This summer the station received larvae on May 30th and placed them into cages in the mobile rearing unit on May 31st. This mobile rearing unit allows the larvae to be in a highly visible tank to monitor the small larvae closely during the first couple weeks on station as well as serving as a temporary quarantine facility, keeping the larvae in an isolated water source. The mobile unit was designed to use pond water, drawing from the pump station it is located next to. This source water coming from the ponds is full of natural food sources for the larvae, teeming with zooplankton to eat and is also at the ideal rearing temperature for the larvae. Water conditions were ideal early summer and the larvae grew enough to be moved to larger cages out in one of the hatchery ponds on June 22, 2019. The cages will be checked periodically throughout the summer to monitor the larval growth and the ponds are monitored daily for oxygen levels and temperature. At the end of the summer, the larvae will be weighed and measured again and then transferred back to USD for final larval growth and eventual emergence in 2020.

 Endangered Hines Emerald Dragonfly. Credit: USFWS

Sturgeon Pen Pals: Connecting Wisconsin Students with their Lake sturgeon

Gallery of sturgeon pen pal postcards at the Midwest Fisheries Center. Credit: Gretchen Newberry, USFWS.

BY GRETCHEN NEWBERRY, MIDWEST FISHERIES CENTER

It started with a question: How many students along the Mississippi River would be able to recognize a lake sturgeon? In the Driftless Area of southwestern Wisconsin, kids are often exposed to the outdoors. It’s a rolling landscape of streams, wetlands, bluffs, prairies and caves, and many students fish with their parents and grandparents, sometimes from their own backyard. But, what about the fish that don’t end up on their hook? How much do they know about fish that are less common?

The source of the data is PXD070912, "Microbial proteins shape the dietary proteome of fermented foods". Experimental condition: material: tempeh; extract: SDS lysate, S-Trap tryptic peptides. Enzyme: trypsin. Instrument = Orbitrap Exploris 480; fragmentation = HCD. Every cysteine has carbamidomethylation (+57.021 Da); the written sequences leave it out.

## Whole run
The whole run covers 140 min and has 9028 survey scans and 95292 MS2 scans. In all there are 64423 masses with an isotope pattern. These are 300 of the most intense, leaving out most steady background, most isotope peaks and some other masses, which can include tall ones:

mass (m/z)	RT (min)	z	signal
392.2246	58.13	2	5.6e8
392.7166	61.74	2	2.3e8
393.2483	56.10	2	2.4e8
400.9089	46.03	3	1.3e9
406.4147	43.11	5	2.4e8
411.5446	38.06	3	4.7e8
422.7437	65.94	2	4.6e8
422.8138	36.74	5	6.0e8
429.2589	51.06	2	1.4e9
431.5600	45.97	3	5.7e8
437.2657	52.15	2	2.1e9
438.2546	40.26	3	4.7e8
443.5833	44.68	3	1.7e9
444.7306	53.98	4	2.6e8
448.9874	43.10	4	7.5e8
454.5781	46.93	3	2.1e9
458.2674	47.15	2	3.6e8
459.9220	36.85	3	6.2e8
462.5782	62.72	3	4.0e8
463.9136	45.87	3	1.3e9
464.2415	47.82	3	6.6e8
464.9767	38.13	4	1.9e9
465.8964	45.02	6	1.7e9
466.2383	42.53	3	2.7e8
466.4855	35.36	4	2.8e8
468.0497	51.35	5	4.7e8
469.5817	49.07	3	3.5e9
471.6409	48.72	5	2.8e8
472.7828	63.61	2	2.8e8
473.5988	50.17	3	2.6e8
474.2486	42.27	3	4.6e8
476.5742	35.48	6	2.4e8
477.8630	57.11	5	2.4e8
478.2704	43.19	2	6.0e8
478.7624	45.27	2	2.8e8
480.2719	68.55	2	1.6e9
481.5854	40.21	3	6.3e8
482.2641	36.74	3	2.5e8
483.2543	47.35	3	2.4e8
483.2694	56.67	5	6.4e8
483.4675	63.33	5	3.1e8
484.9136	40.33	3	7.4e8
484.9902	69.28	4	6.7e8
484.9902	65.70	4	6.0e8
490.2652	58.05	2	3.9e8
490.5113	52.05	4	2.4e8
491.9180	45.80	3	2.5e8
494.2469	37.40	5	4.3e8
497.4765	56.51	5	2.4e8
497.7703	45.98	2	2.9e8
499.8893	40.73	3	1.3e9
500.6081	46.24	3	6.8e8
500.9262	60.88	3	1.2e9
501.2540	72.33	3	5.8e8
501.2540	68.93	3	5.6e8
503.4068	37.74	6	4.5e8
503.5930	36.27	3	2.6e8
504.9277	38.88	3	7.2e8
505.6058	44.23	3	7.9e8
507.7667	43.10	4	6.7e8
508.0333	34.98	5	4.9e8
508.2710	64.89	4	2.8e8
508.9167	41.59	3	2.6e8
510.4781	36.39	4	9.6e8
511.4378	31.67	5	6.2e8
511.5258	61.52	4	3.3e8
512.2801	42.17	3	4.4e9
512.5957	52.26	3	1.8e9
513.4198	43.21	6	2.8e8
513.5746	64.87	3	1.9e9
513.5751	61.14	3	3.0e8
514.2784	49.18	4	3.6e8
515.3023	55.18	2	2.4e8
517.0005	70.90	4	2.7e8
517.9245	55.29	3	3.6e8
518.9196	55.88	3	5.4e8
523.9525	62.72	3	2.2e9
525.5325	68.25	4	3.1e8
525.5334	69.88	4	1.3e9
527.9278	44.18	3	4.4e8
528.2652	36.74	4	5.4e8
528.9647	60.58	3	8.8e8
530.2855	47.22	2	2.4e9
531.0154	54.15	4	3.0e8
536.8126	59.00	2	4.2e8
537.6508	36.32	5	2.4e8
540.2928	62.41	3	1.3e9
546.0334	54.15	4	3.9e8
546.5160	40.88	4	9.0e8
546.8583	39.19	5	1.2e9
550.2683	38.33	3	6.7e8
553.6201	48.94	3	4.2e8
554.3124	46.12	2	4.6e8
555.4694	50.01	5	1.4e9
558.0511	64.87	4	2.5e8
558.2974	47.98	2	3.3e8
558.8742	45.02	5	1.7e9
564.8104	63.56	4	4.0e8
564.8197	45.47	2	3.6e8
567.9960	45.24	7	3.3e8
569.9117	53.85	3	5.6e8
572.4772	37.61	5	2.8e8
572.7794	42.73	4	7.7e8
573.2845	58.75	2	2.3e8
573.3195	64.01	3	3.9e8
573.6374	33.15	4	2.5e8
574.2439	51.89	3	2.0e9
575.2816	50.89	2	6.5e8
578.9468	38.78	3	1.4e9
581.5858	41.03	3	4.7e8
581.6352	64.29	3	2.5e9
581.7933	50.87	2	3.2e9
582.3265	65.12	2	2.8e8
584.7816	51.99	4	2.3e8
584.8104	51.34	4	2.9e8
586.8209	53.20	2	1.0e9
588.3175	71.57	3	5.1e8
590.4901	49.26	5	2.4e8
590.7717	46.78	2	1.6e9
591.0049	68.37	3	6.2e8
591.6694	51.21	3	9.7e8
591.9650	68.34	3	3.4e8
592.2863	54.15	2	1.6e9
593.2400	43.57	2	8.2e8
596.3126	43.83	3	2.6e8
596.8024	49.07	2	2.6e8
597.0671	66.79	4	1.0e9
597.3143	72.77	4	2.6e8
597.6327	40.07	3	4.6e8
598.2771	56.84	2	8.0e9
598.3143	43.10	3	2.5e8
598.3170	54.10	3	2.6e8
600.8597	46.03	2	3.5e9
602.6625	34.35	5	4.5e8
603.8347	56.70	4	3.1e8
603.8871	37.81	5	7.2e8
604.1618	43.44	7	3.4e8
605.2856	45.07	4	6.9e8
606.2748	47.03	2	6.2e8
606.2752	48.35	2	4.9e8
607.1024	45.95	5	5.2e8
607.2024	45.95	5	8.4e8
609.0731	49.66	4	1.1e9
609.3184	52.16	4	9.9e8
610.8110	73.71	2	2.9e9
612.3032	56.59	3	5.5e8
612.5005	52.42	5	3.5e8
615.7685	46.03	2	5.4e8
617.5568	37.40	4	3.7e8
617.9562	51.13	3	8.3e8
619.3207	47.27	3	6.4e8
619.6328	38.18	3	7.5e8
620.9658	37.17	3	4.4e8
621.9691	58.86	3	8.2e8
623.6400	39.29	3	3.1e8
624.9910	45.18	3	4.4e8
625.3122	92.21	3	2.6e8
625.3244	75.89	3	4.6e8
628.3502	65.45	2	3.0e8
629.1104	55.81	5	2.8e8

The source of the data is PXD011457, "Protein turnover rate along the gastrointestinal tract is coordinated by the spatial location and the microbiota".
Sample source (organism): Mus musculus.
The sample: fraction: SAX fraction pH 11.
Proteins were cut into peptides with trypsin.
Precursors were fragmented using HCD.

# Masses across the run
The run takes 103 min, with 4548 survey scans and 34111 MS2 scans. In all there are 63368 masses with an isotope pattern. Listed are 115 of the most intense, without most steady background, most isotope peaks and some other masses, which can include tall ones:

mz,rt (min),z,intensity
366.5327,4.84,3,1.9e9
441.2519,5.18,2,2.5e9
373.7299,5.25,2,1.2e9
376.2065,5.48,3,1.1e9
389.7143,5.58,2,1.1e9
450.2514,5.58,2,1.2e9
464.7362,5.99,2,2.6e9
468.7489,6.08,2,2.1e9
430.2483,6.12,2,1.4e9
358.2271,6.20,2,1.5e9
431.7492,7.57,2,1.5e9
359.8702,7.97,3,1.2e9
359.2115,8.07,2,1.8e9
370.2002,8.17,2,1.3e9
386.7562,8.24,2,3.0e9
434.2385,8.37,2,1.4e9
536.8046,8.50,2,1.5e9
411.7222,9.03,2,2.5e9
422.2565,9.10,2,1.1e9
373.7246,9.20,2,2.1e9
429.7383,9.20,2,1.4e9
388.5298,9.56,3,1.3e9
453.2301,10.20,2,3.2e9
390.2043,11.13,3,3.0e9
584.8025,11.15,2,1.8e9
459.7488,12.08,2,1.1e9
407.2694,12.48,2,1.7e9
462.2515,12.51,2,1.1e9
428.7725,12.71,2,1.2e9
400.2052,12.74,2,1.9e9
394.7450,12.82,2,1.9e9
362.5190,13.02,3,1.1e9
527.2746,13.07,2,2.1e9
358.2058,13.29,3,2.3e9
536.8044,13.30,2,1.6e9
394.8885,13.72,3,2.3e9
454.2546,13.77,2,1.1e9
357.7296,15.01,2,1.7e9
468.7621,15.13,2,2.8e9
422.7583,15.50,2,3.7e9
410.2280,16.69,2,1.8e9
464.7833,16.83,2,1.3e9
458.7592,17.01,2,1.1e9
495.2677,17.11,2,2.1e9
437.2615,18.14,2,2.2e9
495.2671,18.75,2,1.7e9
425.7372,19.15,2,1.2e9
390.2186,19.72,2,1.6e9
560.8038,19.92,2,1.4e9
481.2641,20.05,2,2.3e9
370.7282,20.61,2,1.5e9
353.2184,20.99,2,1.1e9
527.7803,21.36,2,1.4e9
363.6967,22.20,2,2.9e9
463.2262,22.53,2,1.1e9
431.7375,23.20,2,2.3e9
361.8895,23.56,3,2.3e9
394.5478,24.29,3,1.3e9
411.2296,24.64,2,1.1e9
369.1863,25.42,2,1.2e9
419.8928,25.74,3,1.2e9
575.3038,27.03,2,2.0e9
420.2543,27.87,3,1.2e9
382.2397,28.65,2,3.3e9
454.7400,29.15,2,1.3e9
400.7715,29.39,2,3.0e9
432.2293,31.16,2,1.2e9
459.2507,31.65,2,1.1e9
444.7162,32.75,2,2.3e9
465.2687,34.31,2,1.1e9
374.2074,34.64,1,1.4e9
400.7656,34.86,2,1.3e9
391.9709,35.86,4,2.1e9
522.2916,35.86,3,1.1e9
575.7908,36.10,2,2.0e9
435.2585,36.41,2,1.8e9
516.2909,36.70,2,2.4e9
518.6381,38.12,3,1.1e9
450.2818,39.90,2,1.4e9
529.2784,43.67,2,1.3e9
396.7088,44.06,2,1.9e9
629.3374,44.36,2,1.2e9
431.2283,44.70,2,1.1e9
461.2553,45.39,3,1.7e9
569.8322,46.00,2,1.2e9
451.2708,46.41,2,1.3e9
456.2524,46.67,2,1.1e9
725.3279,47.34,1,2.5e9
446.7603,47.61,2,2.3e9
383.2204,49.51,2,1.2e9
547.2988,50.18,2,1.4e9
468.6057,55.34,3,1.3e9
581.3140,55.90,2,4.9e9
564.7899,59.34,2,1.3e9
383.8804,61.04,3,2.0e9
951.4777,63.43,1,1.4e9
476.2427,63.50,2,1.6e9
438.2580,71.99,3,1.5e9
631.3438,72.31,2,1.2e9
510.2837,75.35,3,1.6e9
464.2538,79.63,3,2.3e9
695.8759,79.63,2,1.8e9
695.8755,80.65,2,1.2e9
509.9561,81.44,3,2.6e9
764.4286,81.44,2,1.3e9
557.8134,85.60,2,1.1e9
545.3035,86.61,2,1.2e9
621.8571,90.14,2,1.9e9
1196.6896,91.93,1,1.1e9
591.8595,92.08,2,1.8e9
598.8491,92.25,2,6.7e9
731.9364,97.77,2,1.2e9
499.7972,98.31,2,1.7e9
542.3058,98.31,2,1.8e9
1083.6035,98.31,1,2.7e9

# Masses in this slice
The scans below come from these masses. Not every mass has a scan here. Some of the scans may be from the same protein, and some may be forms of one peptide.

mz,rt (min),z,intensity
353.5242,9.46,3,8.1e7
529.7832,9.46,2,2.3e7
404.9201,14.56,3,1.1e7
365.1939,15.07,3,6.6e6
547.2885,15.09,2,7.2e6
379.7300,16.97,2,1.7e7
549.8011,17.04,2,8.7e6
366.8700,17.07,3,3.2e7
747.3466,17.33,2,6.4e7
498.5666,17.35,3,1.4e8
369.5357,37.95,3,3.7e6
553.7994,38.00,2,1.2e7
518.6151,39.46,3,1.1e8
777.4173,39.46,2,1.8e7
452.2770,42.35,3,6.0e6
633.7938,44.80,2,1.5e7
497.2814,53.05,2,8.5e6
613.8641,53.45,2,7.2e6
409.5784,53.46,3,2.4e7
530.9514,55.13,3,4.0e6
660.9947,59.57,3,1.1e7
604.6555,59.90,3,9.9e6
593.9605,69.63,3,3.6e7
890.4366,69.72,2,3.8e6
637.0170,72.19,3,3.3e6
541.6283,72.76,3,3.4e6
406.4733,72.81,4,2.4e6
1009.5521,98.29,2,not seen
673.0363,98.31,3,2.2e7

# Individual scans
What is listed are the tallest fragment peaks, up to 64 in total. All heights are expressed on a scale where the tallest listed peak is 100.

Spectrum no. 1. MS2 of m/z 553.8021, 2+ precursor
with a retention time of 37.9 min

The Midwest Fisheries Center has a long history with lake sturgeon conservation. Since the 1990s, the center’s biologists have worked with tribes on restoring and monitoring lake sturgeon populations. Helping young people become more knowledgeable about lake sturgeon conservation increases public awareness promotes the value of this work.

Taking the lake sturgeon into the classroom and telling their story to the students could only help. At West Salem Elementary School’s Environmental Day this last spring, I asked the students if they thought lake sturgeon lived in Wisconsin. Among six classrooms of 20 children, only half of the students were certain lake sturgeon could be found in the state, and only a couple students could identify the sturgeon in our tank.

The students were led through a series of questions to introduce them to this charismatic fish: How many of you have ever wanted to see an animal that has lived alongside a dinosaur? How big do you think a lake sturgeon can grow? How long can they live? Rather than presenting the facts, asking questions engages students and gives them ownership of their own educational process. We talked about the 19th Century caviar craze that led to near extirpation for the lake sturgeon in Wisconsin, and how we, the Wisconsin people, brought their fish back from the brink. We talked about the cultural importance of lake sturgeon for First Nations people and how spawning sturgeon was a gift at the end of a hard Wisconsin winter long before there were grocery stores to help us all survive. They witnessed the Menominee Tribe’s fish dance via a video provided by the Wisconsin First Nations. We talked about the bumpy scutes that help young vulnerable sturgeon survive, their cartilaginous skeletons, and the importance of fish passage. All of these details helped the students flesh out the story of lake sturgeon and their own place in its history.